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The Lamar Register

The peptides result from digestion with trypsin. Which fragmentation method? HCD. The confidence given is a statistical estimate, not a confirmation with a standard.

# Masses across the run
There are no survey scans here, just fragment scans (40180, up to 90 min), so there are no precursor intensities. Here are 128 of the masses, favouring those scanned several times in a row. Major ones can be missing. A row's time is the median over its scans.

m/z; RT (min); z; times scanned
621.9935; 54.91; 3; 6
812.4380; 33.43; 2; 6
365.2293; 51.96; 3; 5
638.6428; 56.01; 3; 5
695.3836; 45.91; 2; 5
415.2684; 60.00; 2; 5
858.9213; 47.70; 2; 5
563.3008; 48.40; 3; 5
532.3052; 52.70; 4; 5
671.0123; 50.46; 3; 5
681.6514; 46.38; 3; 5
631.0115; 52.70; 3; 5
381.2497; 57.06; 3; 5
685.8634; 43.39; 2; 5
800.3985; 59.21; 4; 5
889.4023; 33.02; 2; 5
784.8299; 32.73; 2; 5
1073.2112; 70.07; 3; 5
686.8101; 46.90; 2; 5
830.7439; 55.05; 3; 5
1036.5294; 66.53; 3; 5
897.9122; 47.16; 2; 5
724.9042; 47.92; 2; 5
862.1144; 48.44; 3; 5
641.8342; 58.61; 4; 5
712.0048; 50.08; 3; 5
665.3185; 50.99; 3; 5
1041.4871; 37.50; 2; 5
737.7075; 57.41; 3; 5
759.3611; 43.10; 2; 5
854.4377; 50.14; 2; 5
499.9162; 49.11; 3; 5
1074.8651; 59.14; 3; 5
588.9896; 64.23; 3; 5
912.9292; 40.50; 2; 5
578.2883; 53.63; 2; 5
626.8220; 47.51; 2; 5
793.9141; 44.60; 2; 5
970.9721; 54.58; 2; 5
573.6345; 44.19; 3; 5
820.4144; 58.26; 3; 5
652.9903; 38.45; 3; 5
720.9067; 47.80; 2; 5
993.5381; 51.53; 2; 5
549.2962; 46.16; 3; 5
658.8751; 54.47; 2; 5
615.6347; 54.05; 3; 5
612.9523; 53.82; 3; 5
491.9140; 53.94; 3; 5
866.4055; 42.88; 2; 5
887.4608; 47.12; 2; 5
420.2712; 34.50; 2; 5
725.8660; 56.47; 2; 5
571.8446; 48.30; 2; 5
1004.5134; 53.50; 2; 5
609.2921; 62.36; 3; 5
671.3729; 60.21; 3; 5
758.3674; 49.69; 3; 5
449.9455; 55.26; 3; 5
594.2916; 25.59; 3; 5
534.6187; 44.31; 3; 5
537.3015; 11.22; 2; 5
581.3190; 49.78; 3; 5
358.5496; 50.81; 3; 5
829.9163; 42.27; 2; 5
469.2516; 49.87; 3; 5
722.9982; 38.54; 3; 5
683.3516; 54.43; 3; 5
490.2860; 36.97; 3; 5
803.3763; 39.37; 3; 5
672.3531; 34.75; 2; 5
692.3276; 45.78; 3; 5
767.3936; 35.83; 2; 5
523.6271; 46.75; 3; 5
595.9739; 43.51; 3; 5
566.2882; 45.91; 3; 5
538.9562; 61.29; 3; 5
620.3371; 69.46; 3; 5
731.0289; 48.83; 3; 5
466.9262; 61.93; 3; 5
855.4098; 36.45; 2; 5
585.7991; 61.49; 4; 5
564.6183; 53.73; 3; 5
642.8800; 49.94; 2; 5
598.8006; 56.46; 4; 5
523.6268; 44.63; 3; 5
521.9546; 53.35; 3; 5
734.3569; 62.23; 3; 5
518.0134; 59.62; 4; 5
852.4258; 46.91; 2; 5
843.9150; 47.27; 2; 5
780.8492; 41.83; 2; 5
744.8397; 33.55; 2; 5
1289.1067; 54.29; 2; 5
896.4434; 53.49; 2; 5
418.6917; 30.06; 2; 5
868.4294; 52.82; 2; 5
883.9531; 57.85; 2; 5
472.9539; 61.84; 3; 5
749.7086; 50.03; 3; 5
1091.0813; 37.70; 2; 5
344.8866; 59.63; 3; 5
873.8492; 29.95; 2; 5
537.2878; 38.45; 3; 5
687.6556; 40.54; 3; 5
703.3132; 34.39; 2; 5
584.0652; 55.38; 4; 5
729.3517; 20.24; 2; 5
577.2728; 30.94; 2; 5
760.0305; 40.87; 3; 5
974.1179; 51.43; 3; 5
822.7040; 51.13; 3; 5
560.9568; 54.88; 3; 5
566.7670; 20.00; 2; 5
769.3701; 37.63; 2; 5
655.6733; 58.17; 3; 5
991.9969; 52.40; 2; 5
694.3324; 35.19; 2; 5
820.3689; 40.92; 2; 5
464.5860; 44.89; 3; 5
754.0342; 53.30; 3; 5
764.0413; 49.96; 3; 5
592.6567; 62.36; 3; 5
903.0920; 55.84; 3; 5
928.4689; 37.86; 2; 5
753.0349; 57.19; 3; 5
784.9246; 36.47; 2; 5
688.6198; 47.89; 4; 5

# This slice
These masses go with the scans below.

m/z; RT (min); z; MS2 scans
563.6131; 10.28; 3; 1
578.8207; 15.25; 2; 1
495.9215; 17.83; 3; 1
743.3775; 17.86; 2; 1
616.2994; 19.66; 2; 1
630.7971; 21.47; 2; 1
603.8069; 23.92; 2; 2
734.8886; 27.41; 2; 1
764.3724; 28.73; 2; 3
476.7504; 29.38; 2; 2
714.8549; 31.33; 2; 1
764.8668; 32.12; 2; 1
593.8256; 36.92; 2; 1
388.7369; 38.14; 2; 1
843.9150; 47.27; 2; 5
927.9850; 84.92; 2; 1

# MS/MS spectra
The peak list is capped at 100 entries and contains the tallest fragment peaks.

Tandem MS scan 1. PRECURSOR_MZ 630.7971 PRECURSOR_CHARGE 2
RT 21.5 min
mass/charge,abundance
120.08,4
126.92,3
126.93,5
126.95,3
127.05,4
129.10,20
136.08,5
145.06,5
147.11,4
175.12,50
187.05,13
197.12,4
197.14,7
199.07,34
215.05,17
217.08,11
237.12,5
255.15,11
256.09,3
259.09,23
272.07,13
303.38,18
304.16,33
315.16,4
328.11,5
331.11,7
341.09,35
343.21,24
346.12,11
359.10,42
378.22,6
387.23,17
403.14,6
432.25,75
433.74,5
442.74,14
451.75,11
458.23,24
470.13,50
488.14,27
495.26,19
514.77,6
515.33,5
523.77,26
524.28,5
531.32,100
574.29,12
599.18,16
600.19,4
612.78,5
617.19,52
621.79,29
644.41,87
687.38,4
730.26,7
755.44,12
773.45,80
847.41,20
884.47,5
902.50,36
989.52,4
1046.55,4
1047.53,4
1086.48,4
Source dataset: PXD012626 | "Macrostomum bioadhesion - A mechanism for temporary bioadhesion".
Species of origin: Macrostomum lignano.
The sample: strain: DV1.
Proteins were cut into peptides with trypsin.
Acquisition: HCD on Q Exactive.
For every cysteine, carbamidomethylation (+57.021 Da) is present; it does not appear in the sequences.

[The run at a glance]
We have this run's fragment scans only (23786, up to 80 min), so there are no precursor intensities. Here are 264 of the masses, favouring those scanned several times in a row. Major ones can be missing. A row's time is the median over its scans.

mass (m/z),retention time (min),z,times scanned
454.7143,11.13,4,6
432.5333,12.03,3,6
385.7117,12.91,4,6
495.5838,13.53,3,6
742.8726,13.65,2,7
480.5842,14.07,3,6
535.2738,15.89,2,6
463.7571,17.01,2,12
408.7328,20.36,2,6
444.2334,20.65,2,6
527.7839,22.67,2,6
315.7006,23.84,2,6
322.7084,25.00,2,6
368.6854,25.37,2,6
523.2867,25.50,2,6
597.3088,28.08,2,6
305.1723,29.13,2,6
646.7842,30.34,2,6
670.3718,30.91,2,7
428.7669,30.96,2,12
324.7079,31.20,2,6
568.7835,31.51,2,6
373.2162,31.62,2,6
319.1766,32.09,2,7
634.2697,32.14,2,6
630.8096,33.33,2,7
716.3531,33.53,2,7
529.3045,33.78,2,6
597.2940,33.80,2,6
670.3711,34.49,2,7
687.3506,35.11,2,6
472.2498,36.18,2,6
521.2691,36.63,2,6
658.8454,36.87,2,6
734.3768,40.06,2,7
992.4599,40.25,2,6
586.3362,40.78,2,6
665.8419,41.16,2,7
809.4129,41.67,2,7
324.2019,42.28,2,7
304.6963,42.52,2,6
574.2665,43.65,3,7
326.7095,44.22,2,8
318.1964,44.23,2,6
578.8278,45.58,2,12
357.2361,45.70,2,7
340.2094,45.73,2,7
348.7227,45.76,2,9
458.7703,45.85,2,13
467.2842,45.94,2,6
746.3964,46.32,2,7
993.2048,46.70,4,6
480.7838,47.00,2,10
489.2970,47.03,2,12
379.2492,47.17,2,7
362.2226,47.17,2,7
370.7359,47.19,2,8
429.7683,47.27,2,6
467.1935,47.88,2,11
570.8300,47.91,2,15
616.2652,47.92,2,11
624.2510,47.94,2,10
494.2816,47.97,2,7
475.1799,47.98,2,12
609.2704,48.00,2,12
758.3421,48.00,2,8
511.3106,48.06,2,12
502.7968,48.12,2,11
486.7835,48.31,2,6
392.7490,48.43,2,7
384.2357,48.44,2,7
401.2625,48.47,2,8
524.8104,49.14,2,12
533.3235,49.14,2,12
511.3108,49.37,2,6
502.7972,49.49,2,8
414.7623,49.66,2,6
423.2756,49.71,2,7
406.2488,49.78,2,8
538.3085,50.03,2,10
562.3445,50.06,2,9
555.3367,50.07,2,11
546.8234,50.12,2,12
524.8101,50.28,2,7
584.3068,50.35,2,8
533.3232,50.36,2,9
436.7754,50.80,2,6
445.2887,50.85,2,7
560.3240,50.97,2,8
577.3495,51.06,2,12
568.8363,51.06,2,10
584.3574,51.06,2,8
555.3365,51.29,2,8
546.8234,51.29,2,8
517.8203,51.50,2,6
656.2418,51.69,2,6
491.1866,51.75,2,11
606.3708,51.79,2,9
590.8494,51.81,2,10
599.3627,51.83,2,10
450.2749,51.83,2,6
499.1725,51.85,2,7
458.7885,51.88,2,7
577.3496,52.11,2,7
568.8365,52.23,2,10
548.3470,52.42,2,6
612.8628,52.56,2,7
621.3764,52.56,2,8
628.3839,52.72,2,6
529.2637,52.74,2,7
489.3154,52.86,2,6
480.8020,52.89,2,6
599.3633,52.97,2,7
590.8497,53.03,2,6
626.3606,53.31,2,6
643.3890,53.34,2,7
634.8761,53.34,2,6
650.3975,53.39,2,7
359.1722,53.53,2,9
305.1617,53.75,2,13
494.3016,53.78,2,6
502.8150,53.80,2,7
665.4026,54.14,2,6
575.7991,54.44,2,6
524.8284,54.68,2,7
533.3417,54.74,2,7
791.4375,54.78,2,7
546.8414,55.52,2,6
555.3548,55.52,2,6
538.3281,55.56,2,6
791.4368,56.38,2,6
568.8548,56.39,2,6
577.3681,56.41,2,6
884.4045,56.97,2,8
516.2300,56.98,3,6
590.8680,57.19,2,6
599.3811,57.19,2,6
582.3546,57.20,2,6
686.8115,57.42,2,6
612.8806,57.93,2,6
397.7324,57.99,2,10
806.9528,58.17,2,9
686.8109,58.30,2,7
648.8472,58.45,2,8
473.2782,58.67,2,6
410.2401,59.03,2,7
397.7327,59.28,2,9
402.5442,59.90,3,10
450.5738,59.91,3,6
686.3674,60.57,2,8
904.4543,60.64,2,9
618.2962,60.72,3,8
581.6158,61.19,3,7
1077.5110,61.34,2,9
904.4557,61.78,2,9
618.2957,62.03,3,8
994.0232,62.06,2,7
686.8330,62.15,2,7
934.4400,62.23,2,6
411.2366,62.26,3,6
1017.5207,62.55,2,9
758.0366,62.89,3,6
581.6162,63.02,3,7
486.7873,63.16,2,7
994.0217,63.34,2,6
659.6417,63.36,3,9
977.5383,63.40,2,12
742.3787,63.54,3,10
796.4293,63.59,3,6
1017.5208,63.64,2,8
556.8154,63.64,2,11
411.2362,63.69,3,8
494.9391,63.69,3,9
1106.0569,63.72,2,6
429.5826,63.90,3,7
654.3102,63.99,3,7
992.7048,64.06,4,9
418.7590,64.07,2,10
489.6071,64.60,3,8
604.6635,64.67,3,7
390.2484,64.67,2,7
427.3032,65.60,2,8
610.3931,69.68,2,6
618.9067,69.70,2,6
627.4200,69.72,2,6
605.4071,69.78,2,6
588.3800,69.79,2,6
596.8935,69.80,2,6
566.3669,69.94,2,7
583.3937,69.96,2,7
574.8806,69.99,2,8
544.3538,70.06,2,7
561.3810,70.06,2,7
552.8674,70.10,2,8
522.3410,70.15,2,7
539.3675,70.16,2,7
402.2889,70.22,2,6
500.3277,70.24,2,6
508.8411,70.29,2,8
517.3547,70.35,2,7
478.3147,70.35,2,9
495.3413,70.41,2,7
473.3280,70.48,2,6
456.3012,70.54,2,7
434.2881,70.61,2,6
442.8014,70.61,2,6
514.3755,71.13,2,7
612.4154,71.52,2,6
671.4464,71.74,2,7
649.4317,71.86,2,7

VOLUMB XXIX. LAMAR CELEBRATES Twenty-ninth Birthday and Installa tion of Lamar Lodge No. 1319 B. P. O. E. Monday was the big day in Umar and the town wore more gala attire than at any time since the Rama! day celebration of the establishment of the Helvetia Condensery here. The occasion this time was the 29th anni versary of the birth of the town, but the principal cause for the decorations and the jubilee was the installation of an Elks lodge here. Lamar has at last become familiar with anniversary celebrations although still a fairly new city, but every place cannot have an Elks lodge and our citizens were considerably enthused over that event. Nearly all the business houses of the town were well decorated with the Elks colors, purple and white, and there was a large number of elk and deer heads and a few goats used in some of the most attractive windows. The proceedings began witfi the arrival of the I*a Junta delegation on Train No. 8 at 12:30, and a big pro cession of visiting and home Elks led by the Lamar band marched to the anuory where a big dinner had been prepared for the visitors. It was a feast where no expense had been spared to see that all were hospitably treated, and that the visitors might know the baby lodge was worthy of an order devoted to hospitality and charity. After dinner they repaired to the lodge room in the Fraternal Temple, where the crack La Junta team spent the afternoon in branding and dec orating with horns a class of twenty candidates. There were encugh “friends" among the already branded Elks in Umar to see that each of the new member* got everything that was coming to him and then some. This part of the program occupied the entire afternoon, and at its close an other big spread was served at the Armory. The evening was spent in institut ing the new lodge and installing the officers, and after these ceremonies the time until the arrival of the 2:30 train was spent in a social good time, and the visitors were accompanied to the train by the entire membership of the new baby lodge. While the Grand Lodge limited the charter membership to fifty so that only a limited number of candidates could get in, there is a long list of petitioners on file which will keep the new officers busily at work for some months before the rush is over. It is probable w’hen the work already cut out is completed it will be the largest lodge of the town and one of the strongest ones of the state. The question of a home for the new lodge will be one of the first to be solved as the Fraternal Temple is already too crowded to make satisfactory ar rangements for the new order. The day marked the successful con clusion of the efforts of several of the most enthusiastic local Elks, who have been hard at work for several years to secure this lodge, and they are feeling correspondingly elated. It is a great order with a noble pur pose, and Lamar is to be congratulat ed that there will be a home of the great organization located here. The visiting members were given the free dom of the city and both they and I,a mar seemed pleased with all the pro gram. The officers and membership of La mar Lodge No. 1319 are as follows: Officers Exalted Ruler, C. R. Strain. Esteemed Leading Knight, C. C. Huddleston. Esteemed Loyal Knight, J. A. Rourke. Esteemed Lecturing Knight, A. C. Mitchell. Esquire, H. J. Johnson. Chaplain, A. C. Gordon. Tyler, H. W. Traxler. Treasurer, R. E. Adams. Secretary, Walter DeWitt. Inner Guard, Fred Lee. Trustees, F. H. Kelsey, M. L. Con well, Leon Butler, W. F. McCue. House Committee, F. W. Sayler, W. THE PIONEER NEWSPAPER OF PROWERS COUNTY LAMAR, PROWERS COUNTY, COLORADO. WEDNESDAY, MAY 26, 1915. B. Gordon, Paul Denning. Charter Members Old Members —R. E. Adams, Leon Butler, N. E. Butler, R. F. Creaghe, J. P. Campbell, Paul Denning, J. A. Downing, A. E. Fox, A. Friedman, W. C. Gould, A. C. Gordon, C. C. Hud dleston, Granby Hillyer, T. F. Hover, 1.. E. Likes, Fred Lee, F. Levin, W. A. Leonard, Chas. Maxwell, A. C. Mitchell, W. F. McCue, C. J. McCall, C. V. Newman, Chas. Owens, Jack O’Neill, I. D. Pixley, T. J. Sayler, ,F. W. Sayler, Ray Strain, C. R. Strain, H. W. Traxler. Newly Branded —C. H. Wooden, E. A. Lumlgren, Wm. Corson, Ed Apple gate, Walter DeWitt, St. George Creaghe, H. C. Byrnes, J. A. Rourke, H. J. Johnson, G. C. Pyle, D. L. Sil ver, W. B. Gordon, J. P. Campbell, E. I. Ball, W. O. Sheller, W. L. Burger, F. H. Kelsey, M. L. Conwell, W. A. Zimmer, E. H. Knowles. Civility Don’t try to bully the world. It does not pay. Whoever enters the ring for a rough and tumble fight with pub lic opinion is pretty sure, eventually, to be "knocked out.” Society is a Briaerus, and who would think of en countering with a single pair of fists a hundred armed fellow ? Better shake the multitudinous hand of the giant, good naturedly, than unnecessarily provoke his wrath. Despise the world if it so please you, but as you have to live in the world and to lean on the aorld it is just as well to treat it civilly. Shrewd men, who under stand their race, never seek a quar rel with society. They understand that it is possible for an individual to lead and quietly control a community, but not to fight it down and not to force it to their way of thinking by means of narrow laws. If you desire to reform supposed or real evils or disabuse your fellow men of their prejudices, the surest way not to suc ceed is to resort to denunciation and abuse. Kindness, conciliation and the influence of a good example—these are the true and effective means of re form. Seven Day Program The Chautauqua program of this circuit for 1915 is to reach the highest point, we think, in popular approval , of any other of our nine years exper ience. looking back over the years it is not too much to say that some of the greatest lecturers and enter-, tainers of America have been offered on this circuit according to Secretary Homer. Thousands of letters written and statements made from fathers, and mothers and young people would in dicate that these programs have had a tremendous influence in shaping the lives of young folks and in enlarging the vision of all people. This is to be the big popular year. I make no apology in offering mon entertainment, more fun, more that is light, than in previous years. But the lectures and the solid material have by no means been neglected. This is' the year when we want to make peo ple forget their troubles by remember ing their blessings. The big Euro pean catastrophe has cast a pall of uncertainty and moral depression over the country. The public has sustain ed more ugitation and has responded more generously to reform movements in the last decade than ever before perhaps in the history of civilization. The people have shown a big heart edness and good citizenship, and their unselfishness in making an honest attempt to bring about political and economic reform. In my opinion too much violent agitation should cease for the pres ent: Why not give the people a chance to enjoy the blessings that they have earned ? We want to have the best time that we have ever had, but the big keynote of the 1915 Chau tauqua program is Patriotism. Not the Patriotism of War, but the Pat riotism of Peace and Happiness. The next big thing that will stand lout is Inspiration. That is why, for | this year, we will dispense with tech- Inical discussions, with political har- I ungues. Politics are tabooed. The .intellectual growth of the people of the middle west has been marvelous, and they are well prepared to receive the splendid entertainment and musical offerings that this program will af ford. WILL DENVER BE WET OR DRY? How One of Colorado's New Fads Sur prises Its Friends (By Alva Swain) The situation that has jtrisen in con nection with the fight to make Colo rado dry is unique. It never could have resulted had it not been for the adoption of the recull of judicial de cisions by the people two years ago. Because that amendment was written into our state constitution at a time when the so-called reform wave way sweeping the country, Colorado now faces the proposition of having to re peal that part of our constitution or of having all towns acting under th< Home Rule amendment go wet if they so desire, irrespective of the consti tutional amendment adopted last fall. To be sure the attorneys for the drys I will make a desperate legal fight to overcome the situation but even they -admit that in our haste to adopt an up-to-date reformed constitution we have come very close to making the city and town government greater than the state government, if the peo ple of the cities and towns so desire A review of the history of the pres ent situation is not amiss. In the winter of 1901 the legislature submitted what is known as the Rush bill to the people. It was a proposed constitutional amendment consolidat ing the city and county government of the city of Denver and the then county of Arapahoe, and sought to give to the people of Denver what is jcommonly termed “Home Rule.” It gave them the right to gevem them | selves on matters purely local and i pertaining to city government. A num ber of suits following testing the val idity of the amendment and finall} the courts passed upon enough legal points to give Denver an idea as to where she stood from a governmental point of view. Following this a num ber of cities in the state decided that the Rush Home Rule act could be ap plied to them the same as to Den ver; that a constitutional amendment : giving Denver certain rights necessar ily gave the other cities of the state the same rights if they cared to avail themselves of those rights. Quite a . number of the cities, including Colo rado Springs, Pueblo, Grand Junction and others, by direct vote of their electorate adopted home rule under the name of commission government. Following this came a number of le gal cases in which the charters of these towns appeared to be in techni cal legal jeopardy. Two years ago there was submitteu to the people under the initiative and referendum what is known as the Home Rule amendment. This amend , ment sought to amend the state con stitution so that any town or city that so desired could operate under the commission form of government and it specifically named the towns of Denver, Pueblo, Colorado Sproings and Grand Junction and declared their charters and governments to be valid There were two provisions in that Home Rule amendment that were ex tremely strong in language. They were: “The people of each city or town in this state having a population of 12,000 inhabitants as determined by the last preceding census are hereby vest ed with and they shall always have power to make, amend, add to or re place the charter of said city or town which shall be its organic law and extend to all local and municipal mat ters. “Such charter and the ordinances made pursuant thereto in such mat tors shall supercede within the terri torial limits and other jurisdiction of said city or town any law* of the state in conflict therewith.” The last section is admitted by the drys to be their stumbling block. | At the same election there was sub- Imitted an amendment to the constitu tion known as the Recall of Judiciul Decisions. This amendment provides that where the supreme court decides a question relative to a city or town the people of thut city or town can. through petition signed by 5 per cent of their electors, force the legislativi department of said city or town to submit the question to the people of that city or town and if the people votc against the court then the ruling of the court is of no avail in that city of town. The provision of the recall of judi cial decisions relative to questions per taining to cities or towns is as fol lows: “If such decision concerns a charter or an amendment thereto of a city or city and county acting under Article XX of this constitution, it shall not ( be binding until sixty days after it has been filed in the office of the clerk of the said court. Within sixty days u referendum petition, signed by not less than 5 per cent of the qualified electors of such city or city and coun ty, may request that such charter or amendment thereto be submitted to the people of such city or city and county for their adoption or rejection. It shall be the duty of such legislative body to publish the text of such charter or amendment thereto as initiative ordin ances and published as near as may be and submit such charter or amendment thereto to the people of such city or city and county, at an election to be culled by said legislative body not less thun sixty days after the filing of said petition, unless there should be under the charter of said city or city and county a regular election, to be held for the election of officers of said city or city and county within said sixty days in which event such charter or amendment thereto may be submit ted to the vote of the people at such regular election. All such charters or amendments thereto so submitted as herein provided when approved by % majority of the votes cast thereon in said city or city and county shall be and become the law of this state and of said city or city and county not withstanding the decision of the su preme court.” Following this election a case known as the People vs. Prevost was carried to the supreme court from Pueblo county to test the validity of the Home Rule amendment as adopted in 1912 which made valid the commission form of government of Grand Junc tion, Pueblo, Denver and Colorado Springs, and which gave all of th* other towns and cities of 2,000 inhab itants the right to establish similui governments, and the court upheld the new constitutional provision. At that time an effort was made to have that portion of the constitution re calling judicial decisions declared in valid, but the court held that the question was not before the court. I>ast fall the people adopted the pro hibition constitutional amendment, which read as follows: “From and after the first day of January, 1916, no person, association or corporation, shall, within this state, manufacture for sale or gift any in toxicating liquors, and no person, as sociation or corporation shall import into this state any intoxicating liquors for sale of gift, and no person, asso ciation or corporation shall, within this state, sell or keep for sale any intoxicating liquors or offer for sale any intoxicating liquors for barter or trade. Provided, however, that the handling of intoxicating liquors 'or medicinal or sacramental purposes may be provided by statute. “Section 2. All provisions of the constitution in conflict herewith are hereby repealed.” When the Denver election was to be held this spring the wets proposed an amendment to the city charter, pro viding that Denver shall be wet. It was so worded as to give the commis sioners of the city the right to grant 1 licenses to sell whiskey. The charter amendment was adopted. The wets ex pect that it will be carried to the su preme court and they expect the court to hold that Denver cannot sell whis key. Immediately they will act under NUMBER 52. the provision of the recall which g'/es the towns and cities the right to recall a decision of the court and under the provisions of the Home Rule amend ment, which has been sustained by the supreme court, and secure a petition signed by five per cent of the citizens of Denver and submit the question of recalling the court’s decision. If the decision is recalled by vote then the drys will take the matter to the su preme court on the ground that the recall of judicial decisions is in this case unconstitutional. The drys will claim that the prohibition amendment adopted last fall supersedes all other provisions of the constitution. The wets will claim that the Home Rule amendment and the recall of judicial decision amendment takes Denver and 'all other towns acting under charters i created under the Home Rule amend ment out from under the provisions of ( the dry amendment, j The drys will claim that the whiskey Question is a question for state-wide police supervision. j Both sides admit that the legul question involved are such that each I side has a good chance to win. Both aides admit that if the recall of ju dicial opinions insofar as they apply to towns and cities had never been adopted Denver would not now be facing the peculiur situation that con fronts her on the wet and dry propo sition. MORE BLUNDERING Democratic Congress Blundered In All Its Legislative Work Washington, D. C., May 24, 1916. — A typical example of inexecusable blundering by congress in the enact ment of a statute has been argued re cently before the Court of Customs Appeals. The court is asked to in terpret the meaning of paragraph 408 of the Underwood tariff act, the first important law of the present admin istration. The paragraph provides free entry for “waste” of any of the articles therein described “suitable” for the manufacture of puper. Careless use of the word “suitable” in drafting the law plunged it into uncertainty, for it admits a wide latitude of construc tion. Will free entry be given to anything that might be used in paper making; or must waste be used only in paper making in order to enter free of duty Already two opposing constructions have been placed upon the statute, one by customs officials who imposed u tax, another by the Board of U. S. General Appraisers who allowed free entry. Now the higher court is ap pealed to for a third opinion as to the intent of the law makers. The blunder is more notable be cause the language of former tariff acts wus an ample guide. The act of 1897 provided free entry for waste “fit only” to be converted into paper. The corresponding paragraph in the 1909 act extended free entry to waste “used chiefly” for paper making. With these provisions in the old law, it seems as though intelligent re vision would have been simplicity it self. But with their fatal gift of blundering the democrats seized upon .and inserted “suitable” in the law— the one word that neither customs of ficials, lawyers nor business men af fected could understand, and which rendered imperative the litigation now in the courts before the statute can be finally enforced. For the first two years of Mr. Wil son's administration there were thir ty-five thousand commercial failures. This number is some ten thousand in excess of similar failures during the first two years of the Taft adminis tration. The total liabilities involved in the commercial failures during the first two years of the Wilson adminis tration amounted to seven hundred and sixty millions of dollars. The to tal liabilities of the commercial fail ures in the United States during the four years of the Taft administration amounted to six hundred and forty millions, one hundred and twenty mil -1 lions less than for the two years of Wilson rule.